London is a city that gets a bad reputation from time to time. It’s crowded. It’s expensive. It rains a lot. I get it – and sometimes I feel it so strongly, this weight of the city.
But most of the time, nearly all of the time? I love it. It’s a city that speaks to me, that excites me, that motivates me. In London I’ve found a fulfilling career, a lovely flat, and a great group of friends; in London I’ve found a home. Over the past few months, after going through a bit of a period of stress, I have made a conscious effort to enjoy every single day in London, and to fill my time here with as many museums, cafés, parks, shows, and outings with friends as possible. I’ve been very open about my love for London, writing a post about why it deserves all of that love and even why I felt strongly about settling here permanently.
And then something happened: my master’s program finished.
The phrase “summer reads” gets thrown around a lot – I guess because summer implies sitting around in a garden sipping lemonade with a good book. Or sitting on the beach sipping a margarita with a great book (much better scenario, really). And while summer has already started long ago, it’s never too late to delve into a big old pile of books… right? Here are a few books I’ve read lately and can recommend, along with some books I’m eager to read this summer.
I’m always a little bit wary of people who say they have no regrets. Really? Not one? There’s not one thing you would change about your past, not one decision you made or sentence you said that you’d like to take back? I used to be one of those people who said “no regrets!”. I used to write it in my high school journals after asking a boy out and getting rejected, or missing out on a party because I felt uncomfortable with who I was. In my fifteen-year-old mind, these were all the regrets that I could possibly have.
Yesterday was my birthday; I turned thirty-one years old. As much as I love my life and feel proud of (most of) what I’ve done, I still have regrets, some big, some tiny. Instead of banging my head against the wall in shame, however, I’m trying to take those regrets and learn from them. If those who ignore the past are doomed to repeat it, I’m going to try to do the opposite. Here are some of my regrets, and why I’ve learned to embrace them.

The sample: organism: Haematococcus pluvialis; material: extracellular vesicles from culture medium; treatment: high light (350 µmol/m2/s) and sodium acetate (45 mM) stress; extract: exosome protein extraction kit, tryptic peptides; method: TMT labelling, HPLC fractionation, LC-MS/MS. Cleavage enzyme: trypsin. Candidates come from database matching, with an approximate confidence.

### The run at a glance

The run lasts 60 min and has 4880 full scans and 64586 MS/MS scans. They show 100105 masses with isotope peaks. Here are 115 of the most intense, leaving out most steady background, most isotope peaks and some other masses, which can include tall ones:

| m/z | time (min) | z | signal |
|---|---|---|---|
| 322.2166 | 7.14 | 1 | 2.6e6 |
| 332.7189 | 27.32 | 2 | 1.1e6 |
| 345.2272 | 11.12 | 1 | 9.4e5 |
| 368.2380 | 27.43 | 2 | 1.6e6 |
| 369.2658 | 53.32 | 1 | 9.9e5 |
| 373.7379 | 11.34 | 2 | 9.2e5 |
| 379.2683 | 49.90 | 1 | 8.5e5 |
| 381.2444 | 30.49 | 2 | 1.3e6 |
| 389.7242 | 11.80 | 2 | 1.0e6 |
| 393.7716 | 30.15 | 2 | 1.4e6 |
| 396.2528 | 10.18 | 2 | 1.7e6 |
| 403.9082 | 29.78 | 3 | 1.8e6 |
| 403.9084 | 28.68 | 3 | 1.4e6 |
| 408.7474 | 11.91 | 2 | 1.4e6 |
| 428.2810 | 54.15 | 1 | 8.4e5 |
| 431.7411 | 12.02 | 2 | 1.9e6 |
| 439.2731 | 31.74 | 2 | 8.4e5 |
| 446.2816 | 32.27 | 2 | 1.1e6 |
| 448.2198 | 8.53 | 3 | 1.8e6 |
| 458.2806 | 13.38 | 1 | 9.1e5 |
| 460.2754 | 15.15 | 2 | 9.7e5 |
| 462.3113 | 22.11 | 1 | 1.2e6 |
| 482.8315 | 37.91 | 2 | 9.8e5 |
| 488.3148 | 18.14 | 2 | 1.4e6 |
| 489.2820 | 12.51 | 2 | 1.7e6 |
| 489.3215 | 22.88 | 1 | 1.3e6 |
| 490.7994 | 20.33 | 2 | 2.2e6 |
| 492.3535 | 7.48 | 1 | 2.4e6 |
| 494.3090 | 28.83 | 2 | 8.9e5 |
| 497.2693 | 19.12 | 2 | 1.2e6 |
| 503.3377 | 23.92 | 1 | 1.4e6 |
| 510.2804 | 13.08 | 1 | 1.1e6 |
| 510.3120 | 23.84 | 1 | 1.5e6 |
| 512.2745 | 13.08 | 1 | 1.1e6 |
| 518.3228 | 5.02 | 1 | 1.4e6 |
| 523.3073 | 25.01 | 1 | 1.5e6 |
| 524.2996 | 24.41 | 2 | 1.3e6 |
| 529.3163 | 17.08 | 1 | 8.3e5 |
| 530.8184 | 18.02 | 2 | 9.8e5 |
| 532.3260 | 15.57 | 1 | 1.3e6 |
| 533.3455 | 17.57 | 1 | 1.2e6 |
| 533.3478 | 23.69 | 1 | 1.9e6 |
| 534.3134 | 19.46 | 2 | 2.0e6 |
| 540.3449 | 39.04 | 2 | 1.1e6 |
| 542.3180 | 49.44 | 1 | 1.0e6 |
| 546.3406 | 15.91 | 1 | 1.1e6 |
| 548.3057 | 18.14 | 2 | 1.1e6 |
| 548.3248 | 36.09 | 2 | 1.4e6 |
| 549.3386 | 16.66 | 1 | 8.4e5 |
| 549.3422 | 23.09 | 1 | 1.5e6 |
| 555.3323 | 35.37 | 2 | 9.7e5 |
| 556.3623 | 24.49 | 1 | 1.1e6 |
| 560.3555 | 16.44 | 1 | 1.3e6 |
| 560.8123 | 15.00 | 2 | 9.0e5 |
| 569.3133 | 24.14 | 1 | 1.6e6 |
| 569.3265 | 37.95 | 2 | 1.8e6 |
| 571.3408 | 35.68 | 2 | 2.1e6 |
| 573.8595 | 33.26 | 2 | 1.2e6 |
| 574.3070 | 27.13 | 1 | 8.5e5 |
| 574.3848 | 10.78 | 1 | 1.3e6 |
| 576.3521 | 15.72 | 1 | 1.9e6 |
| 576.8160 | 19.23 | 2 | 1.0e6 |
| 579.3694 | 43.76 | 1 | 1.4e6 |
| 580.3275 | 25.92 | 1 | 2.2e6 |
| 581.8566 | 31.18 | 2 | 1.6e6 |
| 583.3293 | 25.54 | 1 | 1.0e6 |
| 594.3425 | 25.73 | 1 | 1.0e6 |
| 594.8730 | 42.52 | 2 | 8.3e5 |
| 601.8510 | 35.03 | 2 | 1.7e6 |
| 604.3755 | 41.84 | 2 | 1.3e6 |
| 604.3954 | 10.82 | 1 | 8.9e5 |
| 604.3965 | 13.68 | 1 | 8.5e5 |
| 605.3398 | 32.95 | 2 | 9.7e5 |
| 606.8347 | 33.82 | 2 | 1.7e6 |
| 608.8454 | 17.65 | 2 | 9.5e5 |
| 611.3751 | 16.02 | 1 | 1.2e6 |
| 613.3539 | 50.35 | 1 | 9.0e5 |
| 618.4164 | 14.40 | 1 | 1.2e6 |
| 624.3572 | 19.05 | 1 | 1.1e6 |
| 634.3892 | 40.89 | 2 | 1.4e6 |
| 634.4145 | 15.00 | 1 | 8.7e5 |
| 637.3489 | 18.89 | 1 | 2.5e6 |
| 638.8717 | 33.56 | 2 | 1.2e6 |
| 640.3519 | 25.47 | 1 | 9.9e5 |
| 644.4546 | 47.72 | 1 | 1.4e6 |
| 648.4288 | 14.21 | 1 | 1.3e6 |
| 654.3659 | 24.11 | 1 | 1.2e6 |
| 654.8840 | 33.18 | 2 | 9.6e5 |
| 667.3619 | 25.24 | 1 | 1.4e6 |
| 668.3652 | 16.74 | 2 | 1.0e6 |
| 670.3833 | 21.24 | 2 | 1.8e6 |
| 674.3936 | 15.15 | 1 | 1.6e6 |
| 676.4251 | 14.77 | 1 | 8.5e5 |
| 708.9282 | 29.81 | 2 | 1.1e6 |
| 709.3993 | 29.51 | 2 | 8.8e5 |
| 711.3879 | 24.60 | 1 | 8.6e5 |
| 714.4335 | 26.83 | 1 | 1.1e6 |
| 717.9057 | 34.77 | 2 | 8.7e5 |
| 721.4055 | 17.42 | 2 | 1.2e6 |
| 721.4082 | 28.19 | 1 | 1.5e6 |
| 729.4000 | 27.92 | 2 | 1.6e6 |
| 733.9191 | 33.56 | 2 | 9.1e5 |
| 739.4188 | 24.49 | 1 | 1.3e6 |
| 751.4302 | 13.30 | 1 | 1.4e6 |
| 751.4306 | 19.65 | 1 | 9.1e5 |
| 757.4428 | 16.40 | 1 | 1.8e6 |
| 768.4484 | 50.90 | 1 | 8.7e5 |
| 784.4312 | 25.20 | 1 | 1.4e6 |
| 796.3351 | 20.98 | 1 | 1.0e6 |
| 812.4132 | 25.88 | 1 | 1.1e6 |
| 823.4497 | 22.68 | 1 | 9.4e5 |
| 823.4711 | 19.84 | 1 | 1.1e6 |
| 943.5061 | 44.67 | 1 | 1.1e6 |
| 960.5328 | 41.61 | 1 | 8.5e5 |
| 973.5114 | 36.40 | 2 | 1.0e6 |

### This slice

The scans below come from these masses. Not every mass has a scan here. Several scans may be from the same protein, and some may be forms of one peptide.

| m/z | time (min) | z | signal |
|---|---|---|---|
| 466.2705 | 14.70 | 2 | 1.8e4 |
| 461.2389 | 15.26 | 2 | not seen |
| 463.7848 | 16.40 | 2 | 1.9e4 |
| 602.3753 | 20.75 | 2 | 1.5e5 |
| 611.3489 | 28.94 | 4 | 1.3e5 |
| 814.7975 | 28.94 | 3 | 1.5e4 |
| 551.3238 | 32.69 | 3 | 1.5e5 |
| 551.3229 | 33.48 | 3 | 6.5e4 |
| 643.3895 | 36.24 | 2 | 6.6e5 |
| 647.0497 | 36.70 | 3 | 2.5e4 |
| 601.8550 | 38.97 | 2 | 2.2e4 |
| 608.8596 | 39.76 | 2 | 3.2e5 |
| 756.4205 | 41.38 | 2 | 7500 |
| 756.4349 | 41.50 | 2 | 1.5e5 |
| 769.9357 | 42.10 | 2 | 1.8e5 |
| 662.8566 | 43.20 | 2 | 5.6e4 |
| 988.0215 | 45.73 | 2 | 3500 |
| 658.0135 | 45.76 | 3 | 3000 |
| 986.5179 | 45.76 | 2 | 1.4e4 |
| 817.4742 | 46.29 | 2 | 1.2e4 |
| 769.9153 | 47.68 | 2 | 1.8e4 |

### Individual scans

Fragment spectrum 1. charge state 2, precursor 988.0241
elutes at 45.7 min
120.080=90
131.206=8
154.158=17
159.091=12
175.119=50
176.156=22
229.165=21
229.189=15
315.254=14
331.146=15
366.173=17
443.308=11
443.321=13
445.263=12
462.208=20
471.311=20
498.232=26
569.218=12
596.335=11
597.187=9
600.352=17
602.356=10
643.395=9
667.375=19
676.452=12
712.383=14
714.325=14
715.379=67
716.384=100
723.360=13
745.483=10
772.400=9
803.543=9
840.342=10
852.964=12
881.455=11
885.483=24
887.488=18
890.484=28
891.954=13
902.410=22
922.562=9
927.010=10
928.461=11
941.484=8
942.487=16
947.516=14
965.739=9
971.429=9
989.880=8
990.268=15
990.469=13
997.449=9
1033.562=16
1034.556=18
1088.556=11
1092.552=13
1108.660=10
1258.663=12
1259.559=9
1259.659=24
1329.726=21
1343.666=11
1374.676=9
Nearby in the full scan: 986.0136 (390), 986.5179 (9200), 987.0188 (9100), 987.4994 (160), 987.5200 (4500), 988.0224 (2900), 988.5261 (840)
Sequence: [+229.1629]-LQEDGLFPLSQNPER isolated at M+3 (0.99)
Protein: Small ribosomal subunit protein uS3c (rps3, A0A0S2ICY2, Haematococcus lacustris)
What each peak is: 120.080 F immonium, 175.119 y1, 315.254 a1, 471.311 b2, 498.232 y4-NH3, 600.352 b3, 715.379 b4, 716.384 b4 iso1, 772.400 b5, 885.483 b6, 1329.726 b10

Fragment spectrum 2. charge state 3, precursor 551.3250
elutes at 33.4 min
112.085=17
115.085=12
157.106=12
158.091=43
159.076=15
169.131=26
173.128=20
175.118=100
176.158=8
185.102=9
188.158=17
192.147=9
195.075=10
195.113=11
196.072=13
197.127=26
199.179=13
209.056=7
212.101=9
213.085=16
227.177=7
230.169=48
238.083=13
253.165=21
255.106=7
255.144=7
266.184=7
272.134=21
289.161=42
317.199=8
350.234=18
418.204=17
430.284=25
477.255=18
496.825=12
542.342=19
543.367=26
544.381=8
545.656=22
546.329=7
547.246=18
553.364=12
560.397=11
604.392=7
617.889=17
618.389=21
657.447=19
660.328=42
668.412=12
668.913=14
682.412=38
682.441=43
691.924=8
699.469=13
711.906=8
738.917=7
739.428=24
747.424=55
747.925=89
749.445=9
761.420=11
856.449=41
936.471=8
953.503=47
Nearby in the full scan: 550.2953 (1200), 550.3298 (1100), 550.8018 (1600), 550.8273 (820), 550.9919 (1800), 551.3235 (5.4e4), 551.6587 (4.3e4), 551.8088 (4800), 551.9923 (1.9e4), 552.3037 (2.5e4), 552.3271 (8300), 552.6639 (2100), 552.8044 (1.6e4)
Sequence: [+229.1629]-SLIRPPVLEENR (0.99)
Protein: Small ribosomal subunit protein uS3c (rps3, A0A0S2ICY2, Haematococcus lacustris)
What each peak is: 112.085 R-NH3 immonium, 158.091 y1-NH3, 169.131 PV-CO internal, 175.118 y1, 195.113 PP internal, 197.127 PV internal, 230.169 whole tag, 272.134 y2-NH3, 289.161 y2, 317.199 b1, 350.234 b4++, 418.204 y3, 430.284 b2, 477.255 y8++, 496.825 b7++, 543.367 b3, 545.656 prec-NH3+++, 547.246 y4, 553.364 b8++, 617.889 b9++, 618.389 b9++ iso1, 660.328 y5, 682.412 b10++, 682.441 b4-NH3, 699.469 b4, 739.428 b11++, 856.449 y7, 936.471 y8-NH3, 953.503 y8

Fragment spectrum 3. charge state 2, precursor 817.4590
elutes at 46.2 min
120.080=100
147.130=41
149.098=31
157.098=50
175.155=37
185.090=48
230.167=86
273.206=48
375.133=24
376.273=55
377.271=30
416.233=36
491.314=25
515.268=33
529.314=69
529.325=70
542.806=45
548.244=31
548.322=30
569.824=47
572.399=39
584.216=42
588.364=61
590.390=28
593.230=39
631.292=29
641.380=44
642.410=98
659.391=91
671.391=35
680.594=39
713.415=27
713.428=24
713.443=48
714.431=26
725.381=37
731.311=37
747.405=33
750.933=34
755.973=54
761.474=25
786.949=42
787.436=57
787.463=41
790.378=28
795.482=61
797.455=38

I have had many, many moments of extreme happiness in my life, and I am grateful for them all: scuba diving with great beasts in the Galapagos, riding on the back of a motorbike with Cambodia’s pink skies as my backdrop, hearing the calls to prayer for the first time while sitting on a rooftop in Istanbul, dancing like crazy on a Colombian dance floor, all those family dinners, those moments of personal achievement in school and work that have peppered my life. They are the highest highs I can think of. So many of my happiest moments have happened on the road, or with my family. But now I live in London, a stable, settled life. I am thousands of kilometres from those I love most. Although my career and my passion allows me to travel frequently, they are short holidays. And so, sitting in my flat in London, I found myself missing the high.
Yesterday was Canadian Thanksgiving. It has been a bit of a tradition to write on this blog every Thanksgiving; I did it here, when I had just moved to London, and in 2012, when I was in Peru, and in 2011, when I was on a road trip across North America. Yesterday’s Thanksgiving was my quietest one ever, with no visits from friends or family, and no traditional turkey dinner. With many texts and a few phone calls, I was still able to connect with these people, and, sitting alone in my flat eating a very ordinary dinner (albeit a “traditional” Canadian one, and by that I mean a box of Kraft Dinner mac and cheese), I realised that I didn’t feel sad or lonely. I felt quite the opposite.
There was always something calling me to keep travelling, to keep moving; the nomadic lifestyle appealed more than a sedentary one. That’s why all my paycheques went toward holidays or longer-term travels, and why I spent most of 2010, 2011, and 2012 on the road, with barely any breaks.
But then something changed. And although I’ve been realising the change for the last year, as I watched London go by from the cab window yesterday it all was achingly clear: I’m not ready to leave this place. I really like this place. I think that, for all of the wanderlust still in my bones, I want to settle in this place. Permanently.